Hell House LLC II fails to comply with the idea that less is more. We learn too much about Hell House, which makes it less scary in many ways. If there was a need to fill in the gaps, I think a prequel would have been more interesting. The creation of “the story” is better than over-explaining something in retrospect. Seeing the answers to the first movie was, well, rather disappointing (namely: the walls).

We also learn too much about Alex, the founder of Hell House. Where his story line went was just stupid. It actually takes away from what made the first movie good. Alex apparently signed some deal with Andrew Tully, the hotel owner and cult leader who had hung himself decades earlier. I liked Alex as a character in the first movie because he was just a no-nonsense asshole. Giving him a paranormal element took away from the realism of the first movie.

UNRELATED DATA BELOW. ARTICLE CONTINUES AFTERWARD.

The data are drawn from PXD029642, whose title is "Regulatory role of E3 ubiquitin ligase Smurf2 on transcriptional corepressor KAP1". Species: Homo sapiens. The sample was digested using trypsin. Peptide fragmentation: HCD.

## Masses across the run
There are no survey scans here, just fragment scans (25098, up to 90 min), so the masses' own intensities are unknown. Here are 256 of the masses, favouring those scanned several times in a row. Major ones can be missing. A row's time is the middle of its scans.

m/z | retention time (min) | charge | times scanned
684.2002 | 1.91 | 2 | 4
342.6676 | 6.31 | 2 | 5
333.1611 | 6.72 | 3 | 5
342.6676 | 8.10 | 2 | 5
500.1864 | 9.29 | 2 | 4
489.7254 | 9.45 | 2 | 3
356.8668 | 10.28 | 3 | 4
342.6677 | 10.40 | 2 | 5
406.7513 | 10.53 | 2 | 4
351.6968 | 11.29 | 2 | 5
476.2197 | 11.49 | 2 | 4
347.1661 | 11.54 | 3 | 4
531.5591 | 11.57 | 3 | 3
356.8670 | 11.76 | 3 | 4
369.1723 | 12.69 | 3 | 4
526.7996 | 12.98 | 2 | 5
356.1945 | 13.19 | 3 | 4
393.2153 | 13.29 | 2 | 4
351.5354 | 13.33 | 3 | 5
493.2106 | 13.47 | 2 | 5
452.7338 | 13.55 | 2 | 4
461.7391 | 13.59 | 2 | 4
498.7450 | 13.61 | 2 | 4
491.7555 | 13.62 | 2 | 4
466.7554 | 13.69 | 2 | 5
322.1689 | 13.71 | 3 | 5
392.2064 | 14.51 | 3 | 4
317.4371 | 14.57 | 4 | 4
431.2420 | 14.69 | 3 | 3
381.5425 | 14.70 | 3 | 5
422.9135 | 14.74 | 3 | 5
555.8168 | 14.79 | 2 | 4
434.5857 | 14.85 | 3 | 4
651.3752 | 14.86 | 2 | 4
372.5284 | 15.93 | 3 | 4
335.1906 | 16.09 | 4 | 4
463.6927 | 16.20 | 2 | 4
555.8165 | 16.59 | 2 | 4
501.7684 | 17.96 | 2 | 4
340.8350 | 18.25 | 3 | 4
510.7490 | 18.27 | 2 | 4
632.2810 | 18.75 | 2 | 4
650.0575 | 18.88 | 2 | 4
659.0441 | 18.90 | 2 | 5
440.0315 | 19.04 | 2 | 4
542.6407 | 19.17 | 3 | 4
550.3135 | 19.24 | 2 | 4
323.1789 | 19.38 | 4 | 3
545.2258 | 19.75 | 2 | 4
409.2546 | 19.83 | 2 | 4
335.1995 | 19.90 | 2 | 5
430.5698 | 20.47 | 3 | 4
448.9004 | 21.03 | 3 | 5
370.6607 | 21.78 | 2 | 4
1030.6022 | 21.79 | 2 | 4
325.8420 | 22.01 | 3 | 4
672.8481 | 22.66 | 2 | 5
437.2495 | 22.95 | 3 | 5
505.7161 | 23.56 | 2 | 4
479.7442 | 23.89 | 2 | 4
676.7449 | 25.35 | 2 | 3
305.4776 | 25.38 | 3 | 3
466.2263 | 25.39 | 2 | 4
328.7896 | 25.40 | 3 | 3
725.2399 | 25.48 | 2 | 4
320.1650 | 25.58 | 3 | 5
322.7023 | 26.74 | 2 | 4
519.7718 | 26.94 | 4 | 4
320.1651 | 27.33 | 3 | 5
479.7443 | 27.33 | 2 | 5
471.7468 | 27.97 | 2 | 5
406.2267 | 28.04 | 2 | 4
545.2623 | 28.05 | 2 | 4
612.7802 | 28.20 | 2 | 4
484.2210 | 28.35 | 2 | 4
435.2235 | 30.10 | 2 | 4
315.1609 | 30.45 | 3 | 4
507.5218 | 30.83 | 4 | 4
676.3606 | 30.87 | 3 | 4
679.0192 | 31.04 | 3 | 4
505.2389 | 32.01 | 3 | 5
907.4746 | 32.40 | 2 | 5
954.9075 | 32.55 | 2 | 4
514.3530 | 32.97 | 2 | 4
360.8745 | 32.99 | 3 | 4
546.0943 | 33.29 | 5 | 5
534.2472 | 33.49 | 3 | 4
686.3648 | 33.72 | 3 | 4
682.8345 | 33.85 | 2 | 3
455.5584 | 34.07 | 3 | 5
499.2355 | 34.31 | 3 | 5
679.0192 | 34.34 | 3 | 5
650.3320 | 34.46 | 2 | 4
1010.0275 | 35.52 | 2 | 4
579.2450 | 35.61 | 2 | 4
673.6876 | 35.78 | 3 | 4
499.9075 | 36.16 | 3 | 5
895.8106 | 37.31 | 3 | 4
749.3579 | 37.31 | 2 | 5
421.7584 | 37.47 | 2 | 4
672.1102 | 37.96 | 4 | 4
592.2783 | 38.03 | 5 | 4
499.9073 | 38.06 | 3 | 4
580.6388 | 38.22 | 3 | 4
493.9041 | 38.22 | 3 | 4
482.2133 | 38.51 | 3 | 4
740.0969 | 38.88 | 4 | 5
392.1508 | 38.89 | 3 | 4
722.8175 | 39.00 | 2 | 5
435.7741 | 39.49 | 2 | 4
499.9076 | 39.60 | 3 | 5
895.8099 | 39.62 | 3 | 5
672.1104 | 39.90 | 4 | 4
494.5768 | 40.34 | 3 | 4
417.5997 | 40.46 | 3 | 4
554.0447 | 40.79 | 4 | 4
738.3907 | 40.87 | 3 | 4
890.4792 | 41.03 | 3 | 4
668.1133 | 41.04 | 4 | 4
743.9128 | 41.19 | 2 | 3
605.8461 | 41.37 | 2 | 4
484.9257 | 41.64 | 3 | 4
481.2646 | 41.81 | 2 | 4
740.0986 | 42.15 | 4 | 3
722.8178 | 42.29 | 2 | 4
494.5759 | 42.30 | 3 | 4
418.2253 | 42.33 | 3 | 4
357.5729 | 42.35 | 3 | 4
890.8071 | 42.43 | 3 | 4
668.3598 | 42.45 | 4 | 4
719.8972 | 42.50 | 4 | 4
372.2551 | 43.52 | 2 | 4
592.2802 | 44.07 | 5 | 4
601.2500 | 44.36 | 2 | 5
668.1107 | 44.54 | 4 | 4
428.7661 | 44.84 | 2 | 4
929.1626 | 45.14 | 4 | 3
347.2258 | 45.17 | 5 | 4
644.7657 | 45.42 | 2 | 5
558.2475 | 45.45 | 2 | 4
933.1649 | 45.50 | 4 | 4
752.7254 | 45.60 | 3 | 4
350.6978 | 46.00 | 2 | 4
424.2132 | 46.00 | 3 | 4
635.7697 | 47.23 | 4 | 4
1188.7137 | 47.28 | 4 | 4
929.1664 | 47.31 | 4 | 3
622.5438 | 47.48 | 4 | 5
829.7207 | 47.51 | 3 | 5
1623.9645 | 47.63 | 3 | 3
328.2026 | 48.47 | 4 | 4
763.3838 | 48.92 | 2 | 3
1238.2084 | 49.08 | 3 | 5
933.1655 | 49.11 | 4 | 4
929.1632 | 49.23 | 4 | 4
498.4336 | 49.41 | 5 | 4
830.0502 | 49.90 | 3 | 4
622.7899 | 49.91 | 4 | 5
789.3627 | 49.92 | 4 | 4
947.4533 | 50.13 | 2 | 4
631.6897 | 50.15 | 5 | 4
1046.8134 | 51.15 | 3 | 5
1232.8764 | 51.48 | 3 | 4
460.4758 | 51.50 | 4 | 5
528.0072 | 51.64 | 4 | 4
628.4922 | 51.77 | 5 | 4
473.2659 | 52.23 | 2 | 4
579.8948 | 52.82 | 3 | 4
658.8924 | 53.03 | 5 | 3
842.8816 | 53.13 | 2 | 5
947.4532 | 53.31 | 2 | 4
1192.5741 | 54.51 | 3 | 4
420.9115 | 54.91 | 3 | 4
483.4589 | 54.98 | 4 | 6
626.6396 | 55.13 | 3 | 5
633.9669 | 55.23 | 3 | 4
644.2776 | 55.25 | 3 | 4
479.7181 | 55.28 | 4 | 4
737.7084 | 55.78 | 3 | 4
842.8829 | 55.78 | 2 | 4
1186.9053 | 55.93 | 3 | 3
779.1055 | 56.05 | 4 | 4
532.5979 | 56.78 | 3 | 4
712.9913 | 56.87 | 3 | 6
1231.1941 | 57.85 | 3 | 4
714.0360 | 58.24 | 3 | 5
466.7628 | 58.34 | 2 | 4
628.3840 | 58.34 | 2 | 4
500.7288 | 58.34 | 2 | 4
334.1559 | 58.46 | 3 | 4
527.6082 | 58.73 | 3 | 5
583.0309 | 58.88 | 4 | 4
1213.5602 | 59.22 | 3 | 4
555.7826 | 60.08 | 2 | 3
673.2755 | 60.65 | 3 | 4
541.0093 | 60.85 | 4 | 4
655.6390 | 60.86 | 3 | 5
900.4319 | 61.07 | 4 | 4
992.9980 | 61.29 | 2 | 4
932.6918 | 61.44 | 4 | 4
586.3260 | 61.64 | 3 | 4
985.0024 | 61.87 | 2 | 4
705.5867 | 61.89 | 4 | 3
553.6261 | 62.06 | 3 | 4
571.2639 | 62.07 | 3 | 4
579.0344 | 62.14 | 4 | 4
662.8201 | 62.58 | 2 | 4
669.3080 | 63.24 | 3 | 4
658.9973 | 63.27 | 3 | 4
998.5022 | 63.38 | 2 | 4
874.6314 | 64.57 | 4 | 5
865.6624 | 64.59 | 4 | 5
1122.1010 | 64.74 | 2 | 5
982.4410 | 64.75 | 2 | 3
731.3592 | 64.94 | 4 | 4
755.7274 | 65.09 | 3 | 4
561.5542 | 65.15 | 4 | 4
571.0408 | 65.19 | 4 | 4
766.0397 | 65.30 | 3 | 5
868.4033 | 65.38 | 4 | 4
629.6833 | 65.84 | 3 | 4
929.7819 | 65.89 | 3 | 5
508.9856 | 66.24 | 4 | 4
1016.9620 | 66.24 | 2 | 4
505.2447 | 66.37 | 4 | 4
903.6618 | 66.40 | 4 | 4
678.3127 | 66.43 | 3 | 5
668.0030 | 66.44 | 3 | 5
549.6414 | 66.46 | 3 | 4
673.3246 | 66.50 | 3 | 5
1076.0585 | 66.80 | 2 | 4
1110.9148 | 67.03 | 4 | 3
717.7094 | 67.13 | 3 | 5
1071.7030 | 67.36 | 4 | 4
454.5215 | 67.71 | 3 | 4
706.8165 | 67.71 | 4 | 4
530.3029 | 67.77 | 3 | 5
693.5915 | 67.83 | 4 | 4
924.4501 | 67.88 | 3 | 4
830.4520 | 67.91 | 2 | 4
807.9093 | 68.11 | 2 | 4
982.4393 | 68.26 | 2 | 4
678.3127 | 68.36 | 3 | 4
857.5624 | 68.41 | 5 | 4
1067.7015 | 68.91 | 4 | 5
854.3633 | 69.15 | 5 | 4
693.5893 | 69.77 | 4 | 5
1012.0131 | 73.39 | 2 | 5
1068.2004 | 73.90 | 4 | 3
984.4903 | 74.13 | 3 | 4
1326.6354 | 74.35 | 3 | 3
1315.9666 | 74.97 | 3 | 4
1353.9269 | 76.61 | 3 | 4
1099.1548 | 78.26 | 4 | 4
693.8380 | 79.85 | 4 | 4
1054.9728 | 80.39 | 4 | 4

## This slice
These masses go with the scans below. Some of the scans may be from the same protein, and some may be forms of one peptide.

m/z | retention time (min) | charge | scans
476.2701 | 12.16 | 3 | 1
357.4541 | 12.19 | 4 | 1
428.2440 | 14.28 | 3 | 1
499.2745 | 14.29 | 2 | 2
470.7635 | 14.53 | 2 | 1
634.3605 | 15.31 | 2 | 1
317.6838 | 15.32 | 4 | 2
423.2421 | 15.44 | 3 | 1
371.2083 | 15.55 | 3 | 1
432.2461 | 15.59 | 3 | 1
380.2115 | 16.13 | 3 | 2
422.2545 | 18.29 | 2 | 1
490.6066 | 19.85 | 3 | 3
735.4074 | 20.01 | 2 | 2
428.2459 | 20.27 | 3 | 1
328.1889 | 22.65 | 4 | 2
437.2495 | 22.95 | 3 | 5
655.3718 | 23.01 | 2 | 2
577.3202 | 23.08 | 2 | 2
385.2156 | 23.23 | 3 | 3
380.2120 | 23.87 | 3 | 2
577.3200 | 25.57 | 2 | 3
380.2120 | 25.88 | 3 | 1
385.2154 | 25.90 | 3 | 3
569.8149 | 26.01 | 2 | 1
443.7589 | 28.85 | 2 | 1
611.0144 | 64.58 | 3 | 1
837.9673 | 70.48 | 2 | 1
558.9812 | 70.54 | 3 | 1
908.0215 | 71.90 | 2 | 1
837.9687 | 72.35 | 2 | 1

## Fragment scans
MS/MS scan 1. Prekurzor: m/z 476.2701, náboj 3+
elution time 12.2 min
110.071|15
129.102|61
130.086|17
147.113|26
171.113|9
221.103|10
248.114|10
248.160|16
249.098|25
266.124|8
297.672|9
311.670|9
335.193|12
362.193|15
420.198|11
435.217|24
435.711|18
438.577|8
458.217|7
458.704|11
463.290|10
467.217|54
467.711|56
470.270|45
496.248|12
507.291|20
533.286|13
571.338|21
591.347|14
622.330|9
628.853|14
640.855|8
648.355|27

There’s something that many found-footage sequels have in common: they forget to make likeable characters the second time around. We like certain found footage movies because of the believable cast. Paranormal Activity, The Blair Witch Project, Cloverfield. You remember the people and they look like us, thus making the world feel rounder as a whole. Alex was totally ruined for me. The new batch of characters were not interesting. So when they died, it felt more like a shrug.

In this sequel, the acting is…bad. Pretty damn bad. Straight off the bat, the first scene with Molly and Jessica is wooden and cringe-y. It immediately takes you out of a “this is real” mindset and immediately reminds you that this is all fake. And in the world of found footage, that’s a pretty big crime to commit.

As they say, “lightning never strikes the same place twice.” And that, unfortunately, is very true for Hell House. There are many familiar scares here, but they just don’t work the second time around.

Wicked Wednesday: Slaughter High (1986)